If you could take three people up a mount to meet with God, whom would you take and why?
Mountaintop experiences have a way of forming and shaping you in incredible ways. Think back on one of your mountaintop experiences. What and where was it? What made it so powerful?
For Moses and Elijah (Jesus' guests at the Transfiguration), mountaintops were not places they went to in times of success but in times of failure. Look back on their experiences of having God speak to them on mountaintops. What was going on as they prophesied and led their people (Exodus 34, I Kings 19)? How did God meet them? How has God met you not at the heights but in the depths?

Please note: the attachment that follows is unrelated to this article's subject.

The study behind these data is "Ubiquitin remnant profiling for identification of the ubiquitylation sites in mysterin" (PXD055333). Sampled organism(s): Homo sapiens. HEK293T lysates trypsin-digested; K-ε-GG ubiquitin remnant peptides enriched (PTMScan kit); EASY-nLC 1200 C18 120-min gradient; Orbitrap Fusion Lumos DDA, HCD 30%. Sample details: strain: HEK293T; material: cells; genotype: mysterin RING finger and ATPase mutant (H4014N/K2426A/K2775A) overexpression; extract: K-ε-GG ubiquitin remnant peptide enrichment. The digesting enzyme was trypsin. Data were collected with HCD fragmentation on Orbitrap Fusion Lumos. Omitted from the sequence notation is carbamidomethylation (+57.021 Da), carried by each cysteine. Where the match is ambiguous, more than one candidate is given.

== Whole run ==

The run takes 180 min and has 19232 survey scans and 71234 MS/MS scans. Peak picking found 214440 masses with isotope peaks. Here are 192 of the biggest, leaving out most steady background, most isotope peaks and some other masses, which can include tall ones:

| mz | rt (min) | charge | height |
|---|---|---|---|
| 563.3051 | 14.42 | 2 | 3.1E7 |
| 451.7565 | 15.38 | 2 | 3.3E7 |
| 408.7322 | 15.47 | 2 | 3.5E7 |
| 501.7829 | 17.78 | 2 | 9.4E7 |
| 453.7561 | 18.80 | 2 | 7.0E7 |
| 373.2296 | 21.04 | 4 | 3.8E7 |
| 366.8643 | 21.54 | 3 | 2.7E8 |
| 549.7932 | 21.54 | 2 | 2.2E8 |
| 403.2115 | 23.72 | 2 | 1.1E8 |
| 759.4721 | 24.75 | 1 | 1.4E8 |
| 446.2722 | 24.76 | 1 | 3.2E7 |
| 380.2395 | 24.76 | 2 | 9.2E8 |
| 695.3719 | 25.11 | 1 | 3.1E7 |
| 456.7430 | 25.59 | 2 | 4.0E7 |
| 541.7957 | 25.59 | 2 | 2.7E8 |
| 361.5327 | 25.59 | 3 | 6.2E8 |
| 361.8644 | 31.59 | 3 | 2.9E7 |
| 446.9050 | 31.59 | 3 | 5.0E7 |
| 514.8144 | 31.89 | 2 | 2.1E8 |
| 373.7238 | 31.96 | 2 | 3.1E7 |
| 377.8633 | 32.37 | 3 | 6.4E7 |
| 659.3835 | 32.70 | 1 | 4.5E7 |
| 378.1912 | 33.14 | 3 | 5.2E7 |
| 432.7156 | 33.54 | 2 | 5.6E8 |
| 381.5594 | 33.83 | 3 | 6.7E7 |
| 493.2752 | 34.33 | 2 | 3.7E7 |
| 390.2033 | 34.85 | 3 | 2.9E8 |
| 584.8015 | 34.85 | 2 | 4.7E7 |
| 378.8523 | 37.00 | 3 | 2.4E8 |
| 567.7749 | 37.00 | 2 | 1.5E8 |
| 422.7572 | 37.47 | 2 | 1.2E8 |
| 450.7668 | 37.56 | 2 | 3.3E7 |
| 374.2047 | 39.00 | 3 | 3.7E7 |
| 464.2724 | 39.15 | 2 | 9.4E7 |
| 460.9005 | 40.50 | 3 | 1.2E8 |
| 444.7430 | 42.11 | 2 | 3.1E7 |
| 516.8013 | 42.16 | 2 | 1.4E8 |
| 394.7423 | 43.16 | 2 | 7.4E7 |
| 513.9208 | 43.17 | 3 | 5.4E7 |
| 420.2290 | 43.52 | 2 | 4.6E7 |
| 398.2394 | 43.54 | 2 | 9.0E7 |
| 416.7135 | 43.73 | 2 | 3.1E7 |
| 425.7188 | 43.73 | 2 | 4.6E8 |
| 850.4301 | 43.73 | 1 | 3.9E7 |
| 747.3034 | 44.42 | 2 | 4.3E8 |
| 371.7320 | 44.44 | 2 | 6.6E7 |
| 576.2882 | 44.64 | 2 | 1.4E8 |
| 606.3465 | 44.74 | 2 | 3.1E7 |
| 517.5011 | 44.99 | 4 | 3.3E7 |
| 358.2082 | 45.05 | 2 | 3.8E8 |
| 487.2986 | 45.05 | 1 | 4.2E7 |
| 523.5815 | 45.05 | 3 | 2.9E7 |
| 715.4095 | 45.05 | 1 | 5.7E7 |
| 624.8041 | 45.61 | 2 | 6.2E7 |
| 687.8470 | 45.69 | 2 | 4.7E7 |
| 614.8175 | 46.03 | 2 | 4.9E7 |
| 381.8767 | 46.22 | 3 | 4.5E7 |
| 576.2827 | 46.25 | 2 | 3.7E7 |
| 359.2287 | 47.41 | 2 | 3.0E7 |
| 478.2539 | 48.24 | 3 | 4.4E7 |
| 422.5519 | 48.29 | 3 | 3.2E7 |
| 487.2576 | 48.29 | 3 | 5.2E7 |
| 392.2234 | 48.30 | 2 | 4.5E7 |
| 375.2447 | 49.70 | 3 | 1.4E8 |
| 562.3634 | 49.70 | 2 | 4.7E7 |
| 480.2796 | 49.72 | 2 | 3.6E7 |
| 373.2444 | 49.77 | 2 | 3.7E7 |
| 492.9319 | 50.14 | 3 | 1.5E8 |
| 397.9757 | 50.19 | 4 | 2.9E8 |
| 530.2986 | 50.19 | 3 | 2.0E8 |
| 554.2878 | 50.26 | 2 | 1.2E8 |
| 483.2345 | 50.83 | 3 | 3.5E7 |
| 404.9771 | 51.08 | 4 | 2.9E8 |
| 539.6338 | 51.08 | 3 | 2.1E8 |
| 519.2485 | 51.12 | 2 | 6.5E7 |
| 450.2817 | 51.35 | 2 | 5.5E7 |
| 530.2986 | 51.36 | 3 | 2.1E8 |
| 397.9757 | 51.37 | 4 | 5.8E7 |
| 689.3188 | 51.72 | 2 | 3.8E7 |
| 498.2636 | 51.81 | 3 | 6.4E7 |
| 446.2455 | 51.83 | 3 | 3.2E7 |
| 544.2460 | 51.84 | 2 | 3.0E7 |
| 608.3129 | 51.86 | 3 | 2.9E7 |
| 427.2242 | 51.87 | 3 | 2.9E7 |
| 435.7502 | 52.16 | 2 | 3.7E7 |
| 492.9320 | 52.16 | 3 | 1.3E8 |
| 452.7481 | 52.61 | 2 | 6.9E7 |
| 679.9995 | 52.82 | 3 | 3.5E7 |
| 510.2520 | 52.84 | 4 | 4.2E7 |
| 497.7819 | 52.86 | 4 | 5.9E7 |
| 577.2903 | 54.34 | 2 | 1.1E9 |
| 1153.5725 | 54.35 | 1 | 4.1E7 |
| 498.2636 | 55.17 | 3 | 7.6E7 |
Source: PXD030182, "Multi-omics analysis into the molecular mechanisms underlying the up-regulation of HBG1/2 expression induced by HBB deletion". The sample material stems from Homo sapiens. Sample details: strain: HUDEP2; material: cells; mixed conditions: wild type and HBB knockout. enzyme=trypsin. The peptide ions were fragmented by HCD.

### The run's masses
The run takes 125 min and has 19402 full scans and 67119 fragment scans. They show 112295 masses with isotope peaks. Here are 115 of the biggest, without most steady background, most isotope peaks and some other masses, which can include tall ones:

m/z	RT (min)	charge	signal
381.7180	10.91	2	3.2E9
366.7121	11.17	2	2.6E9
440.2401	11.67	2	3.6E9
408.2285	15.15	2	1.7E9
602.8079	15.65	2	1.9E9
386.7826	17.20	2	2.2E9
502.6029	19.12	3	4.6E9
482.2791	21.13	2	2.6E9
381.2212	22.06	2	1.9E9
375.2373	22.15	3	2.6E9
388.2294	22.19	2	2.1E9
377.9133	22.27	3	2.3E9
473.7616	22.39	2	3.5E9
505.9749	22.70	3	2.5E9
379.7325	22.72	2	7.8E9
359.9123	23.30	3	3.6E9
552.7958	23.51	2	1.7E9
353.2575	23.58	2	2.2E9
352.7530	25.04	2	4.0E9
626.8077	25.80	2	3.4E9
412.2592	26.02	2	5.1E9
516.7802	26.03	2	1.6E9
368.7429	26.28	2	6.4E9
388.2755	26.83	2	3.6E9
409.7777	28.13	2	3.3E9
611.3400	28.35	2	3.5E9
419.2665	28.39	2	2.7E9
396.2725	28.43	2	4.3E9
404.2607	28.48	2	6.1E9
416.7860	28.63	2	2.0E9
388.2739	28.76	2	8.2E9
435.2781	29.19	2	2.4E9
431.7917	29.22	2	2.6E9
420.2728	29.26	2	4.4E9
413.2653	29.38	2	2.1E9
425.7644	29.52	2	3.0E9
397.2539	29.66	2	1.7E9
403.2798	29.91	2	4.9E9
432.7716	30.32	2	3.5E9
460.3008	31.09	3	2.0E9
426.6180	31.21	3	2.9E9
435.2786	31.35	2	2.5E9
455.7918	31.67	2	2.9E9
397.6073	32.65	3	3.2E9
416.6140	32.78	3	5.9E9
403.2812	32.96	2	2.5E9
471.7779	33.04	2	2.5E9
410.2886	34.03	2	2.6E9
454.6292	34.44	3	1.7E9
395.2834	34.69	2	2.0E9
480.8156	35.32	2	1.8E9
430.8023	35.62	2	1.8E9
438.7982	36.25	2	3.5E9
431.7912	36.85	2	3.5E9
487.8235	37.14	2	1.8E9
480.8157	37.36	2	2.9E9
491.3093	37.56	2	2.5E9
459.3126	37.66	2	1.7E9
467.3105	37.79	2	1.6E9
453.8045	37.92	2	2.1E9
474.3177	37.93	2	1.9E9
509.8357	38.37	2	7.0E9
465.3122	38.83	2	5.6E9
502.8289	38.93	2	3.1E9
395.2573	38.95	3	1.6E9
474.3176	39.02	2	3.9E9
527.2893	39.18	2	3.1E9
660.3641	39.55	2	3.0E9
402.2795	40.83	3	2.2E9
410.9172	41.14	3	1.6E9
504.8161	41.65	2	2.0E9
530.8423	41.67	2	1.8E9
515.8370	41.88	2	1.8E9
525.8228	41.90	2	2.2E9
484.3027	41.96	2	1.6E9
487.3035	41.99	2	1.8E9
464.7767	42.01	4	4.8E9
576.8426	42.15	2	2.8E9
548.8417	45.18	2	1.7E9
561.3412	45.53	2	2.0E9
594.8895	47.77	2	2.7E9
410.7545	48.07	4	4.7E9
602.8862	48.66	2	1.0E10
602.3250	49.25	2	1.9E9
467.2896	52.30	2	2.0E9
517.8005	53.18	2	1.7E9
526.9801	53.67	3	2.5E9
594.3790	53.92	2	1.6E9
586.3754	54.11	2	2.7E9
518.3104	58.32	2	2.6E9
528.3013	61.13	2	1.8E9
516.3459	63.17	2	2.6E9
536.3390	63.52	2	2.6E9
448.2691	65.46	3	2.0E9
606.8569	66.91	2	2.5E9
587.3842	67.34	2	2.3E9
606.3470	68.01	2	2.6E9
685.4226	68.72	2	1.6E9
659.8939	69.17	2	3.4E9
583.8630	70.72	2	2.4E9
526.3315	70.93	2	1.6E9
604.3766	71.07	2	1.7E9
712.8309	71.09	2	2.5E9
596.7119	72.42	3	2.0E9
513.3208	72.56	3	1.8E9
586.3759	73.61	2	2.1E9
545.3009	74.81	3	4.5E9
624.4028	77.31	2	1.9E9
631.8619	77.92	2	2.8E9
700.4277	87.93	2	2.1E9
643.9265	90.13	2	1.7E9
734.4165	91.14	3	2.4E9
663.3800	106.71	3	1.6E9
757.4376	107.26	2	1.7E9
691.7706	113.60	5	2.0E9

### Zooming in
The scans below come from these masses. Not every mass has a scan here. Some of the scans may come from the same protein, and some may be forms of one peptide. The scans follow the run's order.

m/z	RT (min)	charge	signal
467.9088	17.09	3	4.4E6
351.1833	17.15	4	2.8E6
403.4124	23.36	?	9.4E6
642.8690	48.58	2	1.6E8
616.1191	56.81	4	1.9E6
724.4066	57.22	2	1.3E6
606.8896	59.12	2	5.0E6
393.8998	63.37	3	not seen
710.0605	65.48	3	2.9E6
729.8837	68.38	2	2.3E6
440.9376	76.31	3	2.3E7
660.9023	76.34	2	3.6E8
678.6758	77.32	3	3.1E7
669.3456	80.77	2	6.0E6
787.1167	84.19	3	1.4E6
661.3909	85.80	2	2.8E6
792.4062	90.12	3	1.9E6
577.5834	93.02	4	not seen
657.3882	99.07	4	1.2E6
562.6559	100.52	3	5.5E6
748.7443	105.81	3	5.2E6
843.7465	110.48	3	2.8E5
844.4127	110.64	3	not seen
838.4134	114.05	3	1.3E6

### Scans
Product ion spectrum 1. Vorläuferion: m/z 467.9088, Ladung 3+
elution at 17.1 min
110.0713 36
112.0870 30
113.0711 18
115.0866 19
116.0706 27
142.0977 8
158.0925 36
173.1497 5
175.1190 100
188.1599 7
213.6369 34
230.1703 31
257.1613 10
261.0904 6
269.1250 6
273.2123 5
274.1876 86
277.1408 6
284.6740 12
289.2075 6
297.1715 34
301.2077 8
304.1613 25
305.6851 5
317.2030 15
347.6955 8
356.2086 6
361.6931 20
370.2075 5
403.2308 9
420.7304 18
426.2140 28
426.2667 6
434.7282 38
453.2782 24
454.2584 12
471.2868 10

Peter suggests that they set up some tents for Jesus and his guests, encouraging them to stay on the mountain for a while (9:5). God, however, has other ideas. While this mountaintop experience was important for the disciples' life of faith, it was clearly not where they were supposed to remain. We tend to want to stay on the mountaintops as well when it is often in the valleys where Christ calls us to live and follow him. How might we maintain a healthy balance of seeking God on the mountaintops and following him in the valleys of life?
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